February 28, 2017

OneWeb and Intelsat Merger Planned (Source: Space News)
Intelsat announced a "conditional combination agreement" with OneWeb this morning. Under the agreement, the two companies would merge in a stock transaction, with Japanese technology company SoftBank investing $1.7 billion to reduce Intelsat's debt. Intelsat shares soared Monday on news the company was in talks for such a merger.

Intelsat's shares rose by 25 percent, closing at its highest level since late 2015, after reports that SoftBank was leading discussions about a merger of the two satellite operators. SoftBank led OneWeb's $1.2 billion financing round announced in December, while Intelsat is one of OneWeb's original investors. (2/28)

Sea Launch Settlement Gives Boeing Five Soyuz Seats to Sell to NASA (Source: Space News)
NASA has signed a deal with Boeing for up to five additional Soyuz seats through 2019. The deal, quietly closed last week, covers two Soyuz seats for a fourth U.S. crew member in late 2017 and early 2018, and options for three additional seats in 2019. NASA announced last month that it was considering the unsolicited Boeing proposal.

Boeing obtained the seats from RSC Energia as part of a settlement over a suit between the two companies involving Sea Launch. The total value of the contract is $373.5 million, or an average of $74.7 million a seat, about 10 percent less than what NASA is paying Roscosmos in its most recent contract for Soyuz seats. (2/28)

ESA Offers Vega Ride for Small Satellites (Source: Space News)
ESA is looking for smallsats that can fly on a Vega mission in 2018. In an announcement earlier this month, ESA and the European Commission said they were looking for satellites weighing between 1 and 400 kilograms for launch into sun-synchronous orbit in late 2018. The mission is part of ESA's Small Spacecraft Mission Service program to demonstrate that Vega can be used as a dedicated launcher for clusters of small satellites. (2/28)

Russia Laments Space Labor Productivity (Source Tass)
Russia's deputy prime minister told Russia's space industry to improve its performance. Dmitry Rogozin said that labor productivity at Russian space enterprises "lags several times behind" that of major U.S. space companies and that Russian companies are not running at full capacity. Rogozin said companies needed to increase their output or risk "possible social problems" such as layoffs. (2/28)

Asteroid Impact's Secondary Effects are Most Deadly (Source: New Scientist)
If an asteroid hits the Earth, the impact itself likely won't kill you. A new study estimates that the vast majority of casualties from an impact would come from the blast wave created by overpressure as the asteroid deposits energy into the atmosphere. An ocean impact would create a tsunami that could also cause deaths and injuries far from the impact site. Only about three percent of the people killed by such an impact would die directly due the impact itself and debris thrown up by it. (2/28)
Boeing Partnership with NanoRacks Could Triple Number of Satellites Deployed from ISS (Source: Puget Sound Business Journal)
Boeing and NanoRacks have joined forces to develop the first privately funded commercial space airlock device for outer space. The companies hope their new module will enable the United States to potentially triple the number of small satellites deployed from the International Space Station (ISS) during a single airlock cycle. (2/27)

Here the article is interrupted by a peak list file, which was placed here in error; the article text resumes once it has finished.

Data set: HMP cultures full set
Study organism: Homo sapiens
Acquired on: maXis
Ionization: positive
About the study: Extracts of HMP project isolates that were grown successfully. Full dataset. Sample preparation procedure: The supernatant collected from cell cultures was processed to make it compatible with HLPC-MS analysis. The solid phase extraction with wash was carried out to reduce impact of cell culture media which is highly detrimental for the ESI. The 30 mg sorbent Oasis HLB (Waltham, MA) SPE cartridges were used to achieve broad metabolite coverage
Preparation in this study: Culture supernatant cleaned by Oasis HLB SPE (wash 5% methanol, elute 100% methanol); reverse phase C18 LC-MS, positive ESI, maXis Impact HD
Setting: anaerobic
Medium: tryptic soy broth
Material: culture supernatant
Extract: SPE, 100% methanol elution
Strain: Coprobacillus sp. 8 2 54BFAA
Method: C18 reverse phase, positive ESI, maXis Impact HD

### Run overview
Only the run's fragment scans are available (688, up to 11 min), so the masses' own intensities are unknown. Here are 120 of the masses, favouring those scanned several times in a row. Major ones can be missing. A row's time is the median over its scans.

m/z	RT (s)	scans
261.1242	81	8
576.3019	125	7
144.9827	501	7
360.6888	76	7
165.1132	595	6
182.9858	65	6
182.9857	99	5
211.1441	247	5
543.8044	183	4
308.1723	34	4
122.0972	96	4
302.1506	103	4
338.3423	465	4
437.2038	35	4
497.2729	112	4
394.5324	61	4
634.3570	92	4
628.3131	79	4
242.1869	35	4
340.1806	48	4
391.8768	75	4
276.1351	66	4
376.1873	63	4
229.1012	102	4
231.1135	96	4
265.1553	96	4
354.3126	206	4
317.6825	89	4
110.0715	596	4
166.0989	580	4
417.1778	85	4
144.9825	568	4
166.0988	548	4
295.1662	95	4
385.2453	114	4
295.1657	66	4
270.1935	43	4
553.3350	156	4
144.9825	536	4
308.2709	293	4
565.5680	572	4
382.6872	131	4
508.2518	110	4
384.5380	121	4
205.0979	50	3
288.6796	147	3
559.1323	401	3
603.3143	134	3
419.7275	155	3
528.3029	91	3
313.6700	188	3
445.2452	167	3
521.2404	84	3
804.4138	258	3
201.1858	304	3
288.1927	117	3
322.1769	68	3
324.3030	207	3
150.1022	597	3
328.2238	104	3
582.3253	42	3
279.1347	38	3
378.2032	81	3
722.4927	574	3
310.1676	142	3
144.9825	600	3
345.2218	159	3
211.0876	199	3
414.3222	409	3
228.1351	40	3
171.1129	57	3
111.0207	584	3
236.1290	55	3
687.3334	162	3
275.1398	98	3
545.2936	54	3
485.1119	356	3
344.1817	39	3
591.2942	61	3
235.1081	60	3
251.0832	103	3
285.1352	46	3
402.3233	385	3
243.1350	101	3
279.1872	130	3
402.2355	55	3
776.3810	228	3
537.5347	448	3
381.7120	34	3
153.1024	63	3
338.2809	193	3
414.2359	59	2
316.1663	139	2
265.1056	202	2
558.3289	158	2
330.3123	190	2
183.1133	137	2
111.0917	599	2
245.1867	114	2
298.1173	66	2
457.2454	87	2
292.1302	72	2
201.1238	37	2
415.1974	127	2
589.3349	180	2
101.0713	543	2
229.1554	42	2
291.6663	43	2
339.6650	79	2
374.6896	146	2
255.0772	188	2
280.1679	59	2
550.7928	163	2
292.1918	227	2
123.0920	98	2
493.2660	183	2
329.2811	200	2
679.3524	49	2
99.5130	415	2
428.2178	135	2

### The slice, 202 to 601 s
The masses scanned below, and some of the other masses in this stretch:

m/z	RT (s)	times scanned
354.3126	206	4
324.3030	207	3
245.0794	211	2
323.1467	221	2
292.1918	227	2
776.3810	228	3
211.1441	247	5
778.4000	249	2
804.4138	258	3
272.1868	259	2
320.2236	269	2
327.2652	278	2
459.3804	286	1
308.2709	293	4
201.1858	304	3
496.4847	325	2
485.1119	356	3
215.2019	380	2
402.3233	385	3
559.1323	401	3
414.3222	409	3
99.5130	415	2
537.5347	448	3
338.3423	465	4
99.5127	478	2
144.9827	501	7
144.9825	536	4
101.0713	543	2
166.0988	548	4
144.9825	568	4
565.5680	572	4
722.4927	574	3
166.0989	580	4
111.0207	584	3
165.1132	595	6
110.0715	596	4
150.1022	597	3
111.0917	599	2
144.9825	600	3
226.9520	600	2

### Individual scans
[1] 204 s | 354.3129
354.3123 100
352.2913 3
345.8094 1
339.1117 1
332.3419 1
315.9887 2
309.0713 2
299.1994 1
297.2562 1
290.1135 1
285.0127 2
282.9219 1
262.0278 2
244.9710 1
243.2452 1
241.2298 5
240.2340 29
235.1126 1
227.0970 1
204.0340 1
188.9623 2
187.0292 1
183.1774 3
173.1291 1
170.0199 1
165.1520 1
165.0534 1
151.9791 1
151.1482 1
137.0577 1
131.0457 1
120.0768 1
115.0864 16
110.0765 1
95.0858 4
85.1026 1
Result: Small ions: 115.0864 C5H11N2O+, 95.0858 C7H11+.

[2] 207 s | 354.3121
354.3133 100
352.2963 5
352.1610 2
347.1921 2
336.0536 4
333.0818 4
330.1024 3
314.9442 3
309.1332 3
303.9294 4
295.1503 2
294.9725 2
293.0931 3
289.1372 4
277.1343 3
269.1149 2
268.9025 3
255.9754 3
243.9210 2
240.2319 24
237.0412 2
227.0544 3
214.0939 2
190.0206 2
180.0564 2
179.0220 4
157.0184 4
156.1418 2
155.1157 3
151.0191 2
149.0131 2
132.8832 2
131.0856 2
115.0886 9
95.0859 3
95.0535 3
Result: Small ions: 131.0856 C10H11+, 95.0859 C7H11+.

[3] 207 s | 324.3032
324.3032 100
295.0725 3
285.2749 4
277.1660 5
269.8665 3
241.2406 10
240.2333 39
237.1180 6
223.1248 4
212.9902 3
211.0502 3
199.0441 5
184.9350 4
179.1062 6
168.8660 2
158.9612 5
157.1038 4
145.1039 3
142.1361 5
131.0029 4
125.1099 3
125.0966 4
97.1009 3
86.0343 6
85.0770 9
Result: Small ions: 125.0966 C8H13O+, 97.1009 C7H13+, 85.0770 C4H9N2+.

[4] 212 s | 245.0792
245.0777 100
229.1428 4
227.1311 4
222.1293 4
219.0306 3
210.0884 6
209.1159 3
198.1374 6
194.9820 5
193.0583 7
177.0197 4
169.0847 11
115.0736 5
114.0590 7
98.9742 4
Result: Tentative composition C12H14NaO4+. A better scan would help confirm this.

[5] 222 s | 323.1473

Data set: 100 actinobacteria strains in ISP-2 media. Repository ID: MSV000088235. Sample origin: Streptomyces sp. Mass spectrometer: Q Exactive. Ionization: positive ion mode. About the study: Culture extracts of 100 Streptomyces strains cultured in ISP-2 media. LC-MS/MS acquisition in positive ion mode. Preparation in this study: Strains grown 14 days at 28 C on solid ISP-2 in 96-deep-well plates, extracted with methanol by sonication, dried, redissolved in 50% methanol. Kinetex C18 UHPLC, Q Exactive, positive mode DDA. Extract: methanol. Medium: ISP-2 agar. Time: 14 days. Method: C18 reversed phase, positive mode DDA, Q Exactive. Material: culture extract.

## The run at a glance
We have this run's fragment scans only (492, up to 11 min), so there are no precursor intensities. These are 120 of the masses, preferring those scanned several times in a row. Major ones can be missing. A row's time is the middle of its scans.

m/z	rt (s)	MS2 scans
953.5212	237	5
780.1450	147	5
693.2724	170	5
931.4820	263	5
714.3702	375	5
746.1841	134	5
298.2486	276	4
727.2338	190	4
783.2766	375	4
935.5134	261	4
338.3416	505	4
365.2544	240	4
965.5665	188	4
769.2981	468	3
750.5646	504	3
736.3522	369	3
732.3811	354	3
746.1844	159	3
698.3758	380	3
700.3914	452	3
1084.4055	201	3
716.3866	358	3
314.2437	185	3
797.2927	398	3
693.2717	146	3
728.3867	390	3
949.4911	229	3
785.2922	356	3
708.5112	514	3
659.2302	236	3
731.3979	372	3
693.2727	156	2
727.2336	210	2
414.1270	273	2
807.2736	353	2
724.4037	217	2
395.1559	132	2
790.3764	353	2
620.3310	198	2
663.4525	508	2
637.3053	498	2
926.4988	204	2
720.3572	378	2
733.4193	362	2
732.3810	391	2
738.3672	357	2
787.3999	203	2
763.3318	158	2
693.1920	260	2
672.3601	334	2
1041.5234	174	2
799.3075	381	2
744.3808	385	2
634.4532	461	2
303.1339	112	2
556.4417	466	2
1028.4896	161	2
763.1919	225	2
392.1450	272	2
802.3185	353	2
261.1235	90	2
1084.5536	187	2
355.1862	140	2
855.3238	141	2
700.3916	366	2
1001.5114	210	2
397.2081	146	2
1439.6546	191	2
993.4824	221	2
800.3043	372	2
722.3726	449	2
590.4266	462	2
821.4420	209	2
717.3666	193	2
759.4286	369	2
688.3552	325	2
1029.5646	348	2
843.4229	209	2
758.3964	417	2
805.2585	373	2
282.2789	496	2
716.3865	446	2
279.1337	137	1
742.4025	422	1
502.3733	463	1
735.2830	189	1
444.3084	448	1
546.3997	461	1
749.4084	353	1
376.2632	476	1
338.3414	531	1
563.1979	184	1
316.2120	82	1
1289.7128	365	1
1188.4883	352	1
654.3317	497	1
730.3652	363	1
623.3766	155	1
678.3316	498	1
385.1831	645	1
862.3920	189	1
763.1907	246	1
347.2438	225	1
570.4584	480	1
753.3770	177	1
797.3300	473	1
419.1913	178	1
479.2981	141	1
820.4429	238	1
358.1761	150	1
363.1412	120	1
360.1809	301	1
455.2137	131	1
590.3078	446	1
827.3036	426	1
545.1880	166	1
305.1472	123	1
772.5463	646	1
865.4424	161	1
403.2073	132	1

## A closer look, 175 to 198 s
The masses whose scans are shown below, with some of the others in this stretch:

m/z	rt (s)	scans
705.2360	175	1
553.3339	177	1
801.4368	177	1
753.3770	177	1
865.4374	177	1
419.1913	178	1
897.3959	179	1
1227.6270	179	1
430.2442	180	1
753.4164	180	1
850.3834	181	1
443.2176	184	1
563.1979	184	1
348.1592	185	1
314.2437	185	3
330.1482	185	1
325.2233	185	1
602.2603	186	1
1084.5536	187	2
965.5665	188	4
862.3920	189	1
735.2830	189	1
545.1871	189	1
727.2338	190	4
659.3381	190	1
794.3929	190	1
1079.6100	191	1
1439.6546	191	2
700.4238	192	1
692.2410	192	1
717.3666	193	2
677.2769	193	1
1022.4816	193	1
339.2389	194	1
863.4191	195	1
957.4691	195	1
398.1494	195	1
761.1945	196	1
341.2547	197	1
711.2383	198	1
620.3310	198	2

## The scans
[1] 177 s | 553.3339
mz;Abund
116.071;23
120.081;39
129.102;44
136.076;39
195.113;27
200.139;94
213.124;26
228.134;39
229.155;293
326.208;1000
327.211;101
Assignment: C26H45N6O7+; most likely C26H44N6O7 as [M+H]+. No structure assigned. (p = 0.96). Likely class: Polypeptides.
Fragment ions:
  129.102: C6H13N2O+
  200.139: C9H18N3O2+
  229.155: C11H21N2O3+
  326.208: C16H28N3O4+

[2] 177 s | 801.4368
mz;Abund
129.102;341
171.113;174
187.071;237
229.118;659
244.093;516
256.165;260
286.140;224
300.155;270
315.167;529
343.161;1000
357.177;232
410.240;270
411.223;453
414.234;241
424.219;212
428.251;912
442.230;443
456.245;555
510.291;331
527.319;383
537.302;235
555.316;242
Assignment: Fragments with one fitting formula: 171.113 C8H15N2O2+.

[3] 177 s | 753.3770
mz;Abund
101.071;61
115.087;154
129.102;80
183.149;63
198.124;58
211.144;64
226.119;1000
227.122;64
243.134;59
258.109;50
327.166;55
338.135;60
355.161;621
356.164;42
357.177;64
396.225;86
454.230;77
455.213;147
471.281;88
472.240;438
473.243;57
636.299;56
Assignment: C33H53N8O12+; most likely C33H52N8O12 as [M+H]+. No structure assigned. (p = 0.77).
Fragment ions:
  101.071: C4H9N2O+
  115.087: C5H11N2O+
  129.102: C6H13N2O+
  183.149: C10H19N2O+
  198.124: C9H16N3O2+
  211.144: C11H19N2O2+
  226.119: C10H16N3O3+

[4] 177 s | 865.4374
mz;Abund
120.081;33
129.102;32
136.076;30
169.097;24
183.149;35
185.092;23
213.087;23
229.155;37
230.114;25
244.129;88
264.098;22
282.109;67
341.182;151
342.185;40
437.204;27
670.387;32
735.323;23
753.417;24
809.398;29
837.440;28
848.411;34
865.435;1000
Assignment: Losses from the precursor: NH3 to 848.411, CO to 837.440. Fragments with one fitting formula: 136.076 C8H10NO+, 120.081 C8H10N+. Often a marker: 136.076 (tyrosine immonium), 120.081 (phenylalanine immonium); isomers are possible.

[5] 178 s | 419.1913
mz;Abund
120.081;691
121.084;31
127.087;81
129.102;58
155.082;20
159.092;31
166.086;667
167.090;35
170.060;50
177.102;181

Billionaire Philanthropists Intent on Using Satellites to Save the World (Source: Reuters)
Some of the world's most influential billionaire philanthropists plan to launch a powerful digital platform to harness the avalanche of data sent from satellites each day - and make it freely available for humanitarian and environmental causes. Bill and Melinda Gates - who are also custodians of legendary investor Warren Buffet's billions – have joined forces with Pierre Omidyar, founder of eBay, to fund the 'Radiant Earth' project, a repository and archive of the world's satellite, aerial and drone imagery.

The project, expected to cost "multi millions" of dollars, aims to find ways to combine and analyze Earth data and imagery and offer it free of charge in formats that do not require specific expertise to understand. Anne Hale Miglarese, Radiant CEO, said the world is now awash in data but for non specialists, finding it and creating ways to use it practically can be both difficult and expensive. (2/27)

How ‘America First’ Could Harm U.S. Aerospace (Source: Aviation Week)
“America First” is the mantra of the Trump administration, which is promising “free and fair” trade by renegotiating trade agreements (including the North American Free Trade Agreement) and imposing tariffs on imports to level the playing field and create U.S. jobs. Several of these current proposals could be very damaging to the aerospace industry, one of the undisputed bright spots in the U.S. economy. (2/28)

With its Moon Announcement, Did SpaceX Kick Off the First Public-Private Space Race? (Source: The Verge)
With SpaceX’s announcement, it seems as if another space race is brewing between the US public and private sector: to fly around the Moon rather than land on it. If so, that’s good news for the US, which will have new ways to access space. Since the end of the Space Shuttle program in 2011, the US has been forced to rely on Russian rockets to get people to the International Space Station.

But now, America is poised to have two entities — SpaceX and NASA — that can take people beyond orbit and in the vicinity of the Moon. “It is a great idea for America to have two totally different ways to send people to the Moon, and if this works, then America has multiple ways of doing that,” Jim Muncy, founder of PoliSpace, a space policy consulting agency, tells The Verge. (2/28)

Space Coast Should be Florida’s Silicon Valley (Source: Florida Politics)
Miami Beach Mayor Philip Levine believes Florida’s Space Coast is the state’s unique opportunity to capture 21st Century technology. He wants to see it become the Sunshine State’s Silicon Valley. Levine, a potential Democratic gubernatorial candidate, sees his vision as not unlike that already pursued by officials at Space Florida and the Economic Development Commission of Florida’s Space Coast, as well as by some within NASA.